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  • Expressive Self Portraits  

     

  • Create 2 expressive Portraits

    General Requirements for both portraits:

    •You should spend a minimum of 4 hours on each piece.

    •Use a different media on each portrait

    •Each must have some kind of background- DO NOT LEAVE IT

    EMPTY or just do a simple gradient/fade; that’s so Advanced

    Art… Instead, fill the area around the head/body with something

    that enhances the portrait: a texture (like wood grain or marble)

    or patterns (like zentangles), symbols (like birds or insects),

    architectural elements (like a doorway or a bridge), or anything

    else that helps the piece be more interesting

    •Both must be from chest up with the face being the focal point

    with an emphasis on expression. More or less body showing is

    risky for a variety of reasons so if you want to crop in tight or

    show more of the figure, check with me first.

    •Minimum size: 9”x12”, Maximum size 18” x 24”, but each can

    be a different size

    •Only one can be black & white (either charcoal, graphite, pen &

    ink)

    •One portrait should be monochromatic (one color mixed with

    black and white but be careful not to mix the color with grey!).

  • Portrait #1- The Artist’s Selfie:

     

  • -Set up a large Mirror so that you can see yourself as you draw.

    -You can include the edge of the mirror in the drawing, as well

    as your drawing board, pencil in your hand, etc.

    -When you draw your face, be sure to “make a face” as you

    draw it, so that it is expressive- not static!

    Portrait #2- Free Choice!

    Thesecond portrait is your choice. Here are several options but

    feel free to come up with your own ideas!

    • Through the Looking Glass: A reflective self-portrait

    -Draw a person reflected in a mirror or other reflective object or

    through glass.

    -Consider representing how others might perceive that person.

    •Divided or Fragmented Face:

    -Divide a face into different sections and render each in a

    different style, color scheme, technique, etc.

    -Consider using Exaggeration/ Distortion/ Overlapping/

    Fragmentation

    •Personality Mask(s):

    -One portrait that portrays the “you” that you present to

    authority figures such as parents or teachers

  • -One portrait that represents the “real you”; the person that

    only a few of your closest friends may see

    -One portrait that show’s who you wish to be in the future, or

    that shows a different side of your personality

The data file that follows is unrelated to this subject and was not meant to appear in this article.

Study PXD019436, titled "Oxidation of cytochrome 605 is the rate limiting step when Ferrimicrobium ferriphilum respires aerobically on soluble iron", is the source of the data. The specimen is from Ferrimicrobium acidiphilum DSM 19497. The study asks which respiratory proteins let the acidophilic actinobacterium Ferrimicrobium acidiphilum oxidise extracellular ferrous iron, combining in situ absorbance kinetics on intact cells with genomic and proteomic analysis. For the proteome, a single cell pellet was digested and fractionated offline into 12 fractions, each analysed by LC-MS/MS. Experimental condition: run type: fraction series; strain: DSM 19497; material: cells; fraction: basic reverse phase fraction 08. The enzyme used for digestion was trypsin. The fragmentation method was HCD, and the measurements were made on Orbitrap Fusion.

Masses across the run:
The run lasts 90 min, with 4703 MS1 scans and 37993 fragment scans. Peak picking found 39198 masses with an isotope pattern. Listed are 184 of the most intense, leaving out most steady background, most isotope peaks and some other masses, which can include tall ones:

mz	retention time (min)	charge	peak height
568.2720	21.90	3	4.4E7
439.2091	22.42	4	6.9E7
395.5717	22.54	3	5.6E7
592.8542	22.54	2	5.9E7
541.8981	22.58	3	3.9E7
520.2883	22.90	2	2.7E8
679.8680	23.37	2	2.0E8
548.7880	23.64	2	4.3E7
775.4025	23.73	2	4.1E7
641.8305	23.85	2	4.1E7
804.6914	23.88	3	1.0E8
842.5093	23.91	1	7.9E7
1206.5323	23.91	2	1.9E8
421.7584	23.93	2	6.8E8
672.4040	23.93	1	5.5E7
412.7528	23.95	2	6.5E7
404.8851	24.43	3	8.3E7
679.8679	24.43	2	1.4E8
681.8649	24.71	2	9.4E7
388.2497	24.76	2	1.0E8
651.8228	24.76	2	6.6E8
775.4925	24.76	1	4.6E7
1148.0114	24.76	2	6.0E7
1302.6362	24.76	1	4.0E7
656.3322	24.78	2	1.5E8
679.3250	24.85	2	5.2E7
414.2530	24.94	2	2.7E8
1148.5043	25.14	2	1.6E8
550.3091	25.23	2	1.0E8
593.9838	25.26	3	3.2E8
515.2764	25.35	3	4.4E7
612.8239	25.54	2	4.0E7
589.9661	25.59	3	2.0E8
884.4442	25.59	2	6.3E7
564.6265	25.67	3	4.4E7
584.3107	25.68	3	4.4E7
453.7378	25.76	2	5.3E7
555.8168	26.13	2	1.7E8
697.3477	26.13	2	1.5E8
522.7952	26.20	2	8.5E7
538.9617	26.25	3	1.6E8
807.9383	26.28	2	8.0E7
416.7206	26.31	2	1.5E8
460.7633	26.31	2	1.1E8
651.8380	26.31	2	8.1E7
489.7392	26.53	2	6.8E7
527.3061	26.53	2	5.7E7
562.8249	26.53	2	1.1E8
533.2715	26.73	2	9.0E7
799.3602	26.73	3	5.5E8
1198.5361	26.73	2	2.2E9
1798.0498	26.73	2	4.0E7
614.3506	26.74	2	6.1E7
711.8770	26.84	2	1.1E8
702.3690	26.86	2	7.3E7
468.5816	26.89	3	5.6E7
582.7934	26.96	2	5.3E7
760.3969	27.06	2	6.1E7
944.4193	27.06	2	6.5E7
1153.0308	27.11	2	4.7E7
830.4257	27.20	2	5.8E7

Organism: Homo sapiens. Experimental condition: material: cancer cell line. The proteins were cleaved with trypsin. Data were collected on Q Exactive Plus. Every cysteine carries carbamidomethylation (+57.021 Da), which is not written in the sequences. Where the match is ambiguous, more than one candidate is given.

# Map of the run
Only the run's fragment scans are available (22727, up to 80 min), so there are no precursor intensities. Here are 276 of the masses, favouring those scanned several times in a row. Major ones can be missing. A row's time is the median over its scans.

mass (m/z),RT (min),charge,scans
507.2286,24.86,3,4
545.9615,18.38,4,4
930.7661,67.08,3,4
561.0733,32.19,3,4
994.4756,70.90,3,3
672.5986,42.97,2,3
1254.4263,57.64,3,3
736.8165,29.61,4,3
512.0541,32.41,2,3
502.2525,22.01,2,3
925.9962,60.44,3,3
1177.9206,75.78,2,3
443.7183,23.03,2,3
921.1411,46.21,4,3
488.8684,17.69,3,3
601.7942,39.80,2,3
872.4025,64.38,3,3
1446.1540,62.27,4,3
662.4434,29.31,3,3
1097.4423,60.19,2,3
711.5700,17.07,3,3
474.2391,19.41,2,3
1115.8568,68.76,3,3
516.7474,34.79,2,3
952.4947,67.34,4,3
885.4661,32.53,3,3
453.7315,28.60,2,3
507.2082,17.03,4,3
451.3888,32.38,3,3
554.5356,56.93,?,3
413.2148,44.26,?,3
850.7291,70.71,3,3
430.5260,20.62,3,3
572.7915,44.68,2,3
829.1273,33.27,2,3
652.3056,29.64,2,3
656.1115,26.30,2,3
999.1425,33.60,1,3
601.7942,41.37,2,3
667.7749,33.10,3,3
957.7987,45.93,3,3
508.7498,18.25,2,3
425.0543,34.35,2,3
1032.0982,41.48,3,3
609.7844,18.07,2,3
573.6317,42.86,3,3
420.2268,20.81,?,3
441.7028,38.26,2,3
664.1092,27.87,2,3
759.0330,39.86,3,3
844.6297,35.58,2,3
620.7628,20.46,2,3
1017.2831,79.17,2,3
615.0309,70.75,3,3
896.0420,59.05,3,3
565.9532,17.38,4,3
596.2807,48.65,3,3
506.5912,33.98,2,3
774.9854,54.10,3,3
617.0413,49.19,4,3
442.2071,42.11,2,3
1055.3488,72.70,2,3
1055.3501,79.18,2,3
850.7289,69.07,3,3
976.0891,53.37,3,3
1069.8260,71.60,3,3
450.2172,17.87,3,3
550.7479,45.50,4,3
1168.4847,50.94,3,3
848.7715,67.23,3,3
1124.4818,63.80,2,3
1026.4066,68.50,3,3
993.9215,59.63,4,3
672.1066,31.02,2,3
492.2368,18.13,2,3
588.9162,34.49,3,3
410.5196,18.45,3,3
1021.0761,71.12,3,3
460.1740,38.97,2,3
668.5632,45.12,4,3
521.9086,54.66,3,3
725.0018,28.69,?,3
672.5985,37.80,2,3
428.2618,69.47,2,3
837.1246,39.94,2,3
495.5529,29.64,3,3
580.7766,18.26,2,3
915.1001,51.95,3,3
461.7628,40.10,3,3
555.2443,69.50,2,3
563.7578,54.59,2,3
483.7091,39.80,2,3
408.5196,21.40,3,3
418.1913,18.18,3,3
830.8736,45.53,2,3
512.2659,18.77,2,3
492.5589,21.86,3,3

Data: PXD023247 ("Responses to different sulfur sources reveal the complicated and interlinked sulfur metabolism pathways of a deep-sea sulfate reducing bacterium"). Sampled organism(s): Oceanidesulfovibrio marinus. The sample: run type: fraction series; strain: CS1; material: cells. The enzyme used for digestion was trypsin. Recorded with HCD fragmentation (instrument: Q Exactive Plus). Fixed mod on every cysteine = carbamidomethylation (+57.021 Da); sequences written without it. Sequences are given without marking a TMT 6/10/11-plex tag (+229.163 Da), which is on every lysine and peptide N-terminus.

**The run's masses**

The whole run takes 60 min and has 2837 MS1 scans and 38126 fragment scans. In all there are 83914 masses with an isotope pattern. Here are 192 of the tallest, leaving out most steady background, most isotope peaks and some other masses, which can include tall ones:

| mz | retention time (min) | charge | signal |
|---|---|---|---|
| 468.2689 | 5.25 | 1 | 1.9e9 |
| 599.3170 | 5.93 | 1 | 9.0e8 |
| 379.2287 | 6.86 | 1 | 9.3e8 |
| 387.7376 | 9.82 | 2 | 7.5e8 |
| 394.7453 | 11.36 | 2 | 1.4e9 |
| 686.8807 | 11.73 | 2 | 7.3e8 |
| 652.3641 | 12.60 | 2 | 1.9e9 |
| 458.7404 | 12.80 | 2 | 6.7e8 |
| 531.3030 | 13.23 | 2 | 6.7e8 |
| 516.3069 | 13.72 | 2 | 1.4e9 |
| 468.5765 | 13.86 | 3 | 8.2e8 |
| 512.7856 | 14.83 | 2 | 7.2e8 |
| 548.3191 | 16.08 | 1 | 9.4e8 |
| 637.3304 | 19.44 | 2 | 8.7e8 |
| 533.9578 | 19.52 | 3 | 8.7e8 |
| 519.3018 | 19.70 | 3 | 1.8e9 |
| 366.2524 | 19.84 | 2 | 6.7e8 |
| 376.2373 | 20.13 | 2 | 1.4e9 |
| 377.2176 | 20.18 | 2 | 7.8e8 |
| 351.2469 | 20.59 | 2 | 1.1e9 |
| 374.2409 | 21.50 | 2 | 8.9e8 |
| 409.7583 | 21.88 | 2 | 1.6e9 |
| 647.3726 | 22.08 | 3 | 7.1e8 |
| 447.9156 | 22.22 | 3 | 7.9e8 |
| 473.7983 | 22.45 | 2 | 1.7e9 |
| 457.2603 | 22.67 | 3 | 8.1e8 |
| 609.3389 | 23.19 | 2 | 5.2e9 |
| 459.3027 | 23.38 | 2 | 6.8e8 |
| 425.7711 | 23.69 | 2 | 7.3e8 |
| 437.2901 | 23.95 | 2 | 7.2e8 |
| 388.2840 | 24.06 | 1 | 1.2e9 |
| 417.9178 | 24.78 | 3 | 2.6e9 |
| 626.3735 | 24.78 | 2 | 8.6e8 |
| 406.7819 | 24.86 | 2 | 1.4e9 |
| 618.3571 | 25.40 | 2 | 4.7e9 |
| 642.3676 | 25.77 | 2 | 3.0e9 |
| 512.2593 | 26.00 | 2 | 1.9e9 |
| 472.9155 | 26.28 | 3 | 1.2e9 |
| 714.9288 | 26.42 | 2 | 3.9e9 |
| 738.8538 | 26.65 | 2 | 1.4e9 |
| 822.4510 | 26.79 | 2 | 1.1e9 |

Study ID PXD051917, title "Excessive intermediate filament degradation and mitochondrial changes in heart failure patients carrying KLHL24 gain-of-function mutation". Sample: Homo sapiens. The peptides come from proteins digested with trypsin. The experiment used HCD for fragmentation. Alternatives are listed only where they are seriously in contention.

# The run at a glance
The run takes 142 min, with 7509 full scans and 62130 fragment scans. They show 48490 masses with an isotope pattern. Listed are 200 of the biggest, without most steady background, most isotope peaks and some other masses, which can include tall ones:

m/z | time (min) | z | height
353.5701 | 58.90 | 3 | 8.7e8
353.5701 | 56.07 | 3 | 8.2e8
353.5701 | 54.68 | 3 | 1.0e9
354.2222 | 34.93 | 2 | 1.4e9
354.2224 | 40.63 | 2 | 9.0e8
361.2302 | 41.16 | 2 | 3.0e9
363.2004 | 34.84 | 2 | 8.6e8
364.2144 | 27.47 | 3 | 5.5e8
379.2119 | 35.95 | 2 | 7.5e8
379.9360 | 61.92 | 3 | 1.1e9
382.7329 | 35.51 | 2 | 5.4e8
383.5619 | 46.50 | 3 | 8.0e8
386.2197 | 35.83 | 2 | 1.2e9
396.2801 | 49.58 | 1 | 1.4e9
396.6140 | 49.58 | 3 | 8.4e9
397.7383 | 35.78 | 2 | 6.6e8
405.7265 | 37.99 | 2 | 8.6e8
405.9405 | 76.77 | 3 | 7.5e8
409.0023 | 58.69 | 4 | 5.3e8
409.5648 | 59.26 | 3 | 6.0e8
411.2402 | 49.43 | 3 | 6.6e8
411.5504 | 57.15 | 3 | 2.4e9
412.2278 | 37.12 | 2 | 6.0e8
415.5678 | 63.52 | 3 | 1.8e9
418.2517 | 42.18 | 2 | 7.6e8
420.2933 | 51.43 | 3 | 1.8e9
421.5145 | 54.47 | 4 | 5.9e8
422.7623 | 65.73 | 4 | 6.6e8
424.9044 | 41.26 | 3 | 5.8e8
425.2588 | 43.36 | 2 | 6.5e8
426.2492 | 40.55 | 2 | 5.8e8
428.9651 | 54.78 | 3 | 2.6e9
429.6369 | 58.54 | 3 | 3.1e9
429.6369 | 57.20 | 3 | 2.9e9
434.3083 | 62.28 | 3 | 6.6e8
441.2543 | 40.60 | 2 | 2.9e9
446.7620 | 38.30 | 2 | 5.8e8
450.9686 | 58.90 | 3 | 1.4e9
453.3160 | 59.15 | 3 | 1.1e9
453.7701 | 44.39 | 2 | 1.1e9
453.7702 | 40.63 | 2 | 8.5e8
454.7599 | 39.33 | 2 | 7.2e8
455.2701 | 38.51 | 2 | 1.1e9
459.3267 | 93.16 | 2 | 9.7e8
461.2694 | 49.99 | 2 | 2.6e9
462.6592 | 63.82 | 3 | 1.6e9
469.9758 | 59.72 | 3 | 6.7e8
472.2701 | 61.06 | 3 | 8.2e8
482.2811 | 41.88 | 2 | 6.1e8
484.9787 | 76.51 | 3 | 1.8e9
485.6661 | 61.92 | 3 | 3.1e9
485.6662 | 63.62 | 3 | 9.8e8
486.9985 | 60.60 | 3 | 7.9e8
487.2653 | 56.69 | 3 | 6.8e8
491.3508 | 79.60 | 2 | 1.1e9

• I strongly recommend using exaggerated lighting with high

    contrast shadows and highlights. Have the light coming from

    below or the side.

    •Consider using objects as symbols or incorporating props or

    accessories such as headphones, hats, books, umbrellas, etc.

    •Consider WHERE the person is, choose an interesting physical

    environment or you could create an environment to fill up the

    negative space. Consider adding elements in the background

    that reflect the mood or personality of the model.

    •Consider using costumes or makeup to help express personal

    identity.

    Consider using an unusual point of view or angle. There is

    NOTHING more boring than a symmetrical view of some one

    looking blankly into the camera. Get CREATIVE with angle that

    your shoot from, especially if your model isn’t very expressive.

    •Try to show an extreme emotion through exaggerated facial

    expression. This isn’t easy but if you take lots of photos, you

    might catch the perfect expression.

  • • Be creative with your drawing surface by using something

    other than paper or canvas. Combine found materials,

    newspaper, cardboard, or whatever (Chelsea used playing cards

    and puzzle pieces!) to invent a surface on which to draw or

    paint. Or use a non-traditional medium such as coffee or tea.

    •Consider using unnatural colors, contrasting colors or

    exaggerated colors. Draw on colored paper (or black paper) and

    use the craziest colors at your disposal. However, remember that

    color has VALUE so use it to create contrast or it’ll just look

    weird.

    •Remember only ONE of your two portraits can be in Black &

    white. I know many of you like working in black and white and

    sometimes use it too often. I’m setting a limit here because you

    NEED color in the breadth section of your portfolio. You don’t

    have to have a black and white portrait at all if you don’t want

    to do so but if you love black and white, you’re limited to only 1.

    sorry…

    EXTRA CREDIT ALERT!

    Drawing a hand in the portrait will be considered for extra credit

    IF the hand is well drawn. Awkward looking hands will not help

    you.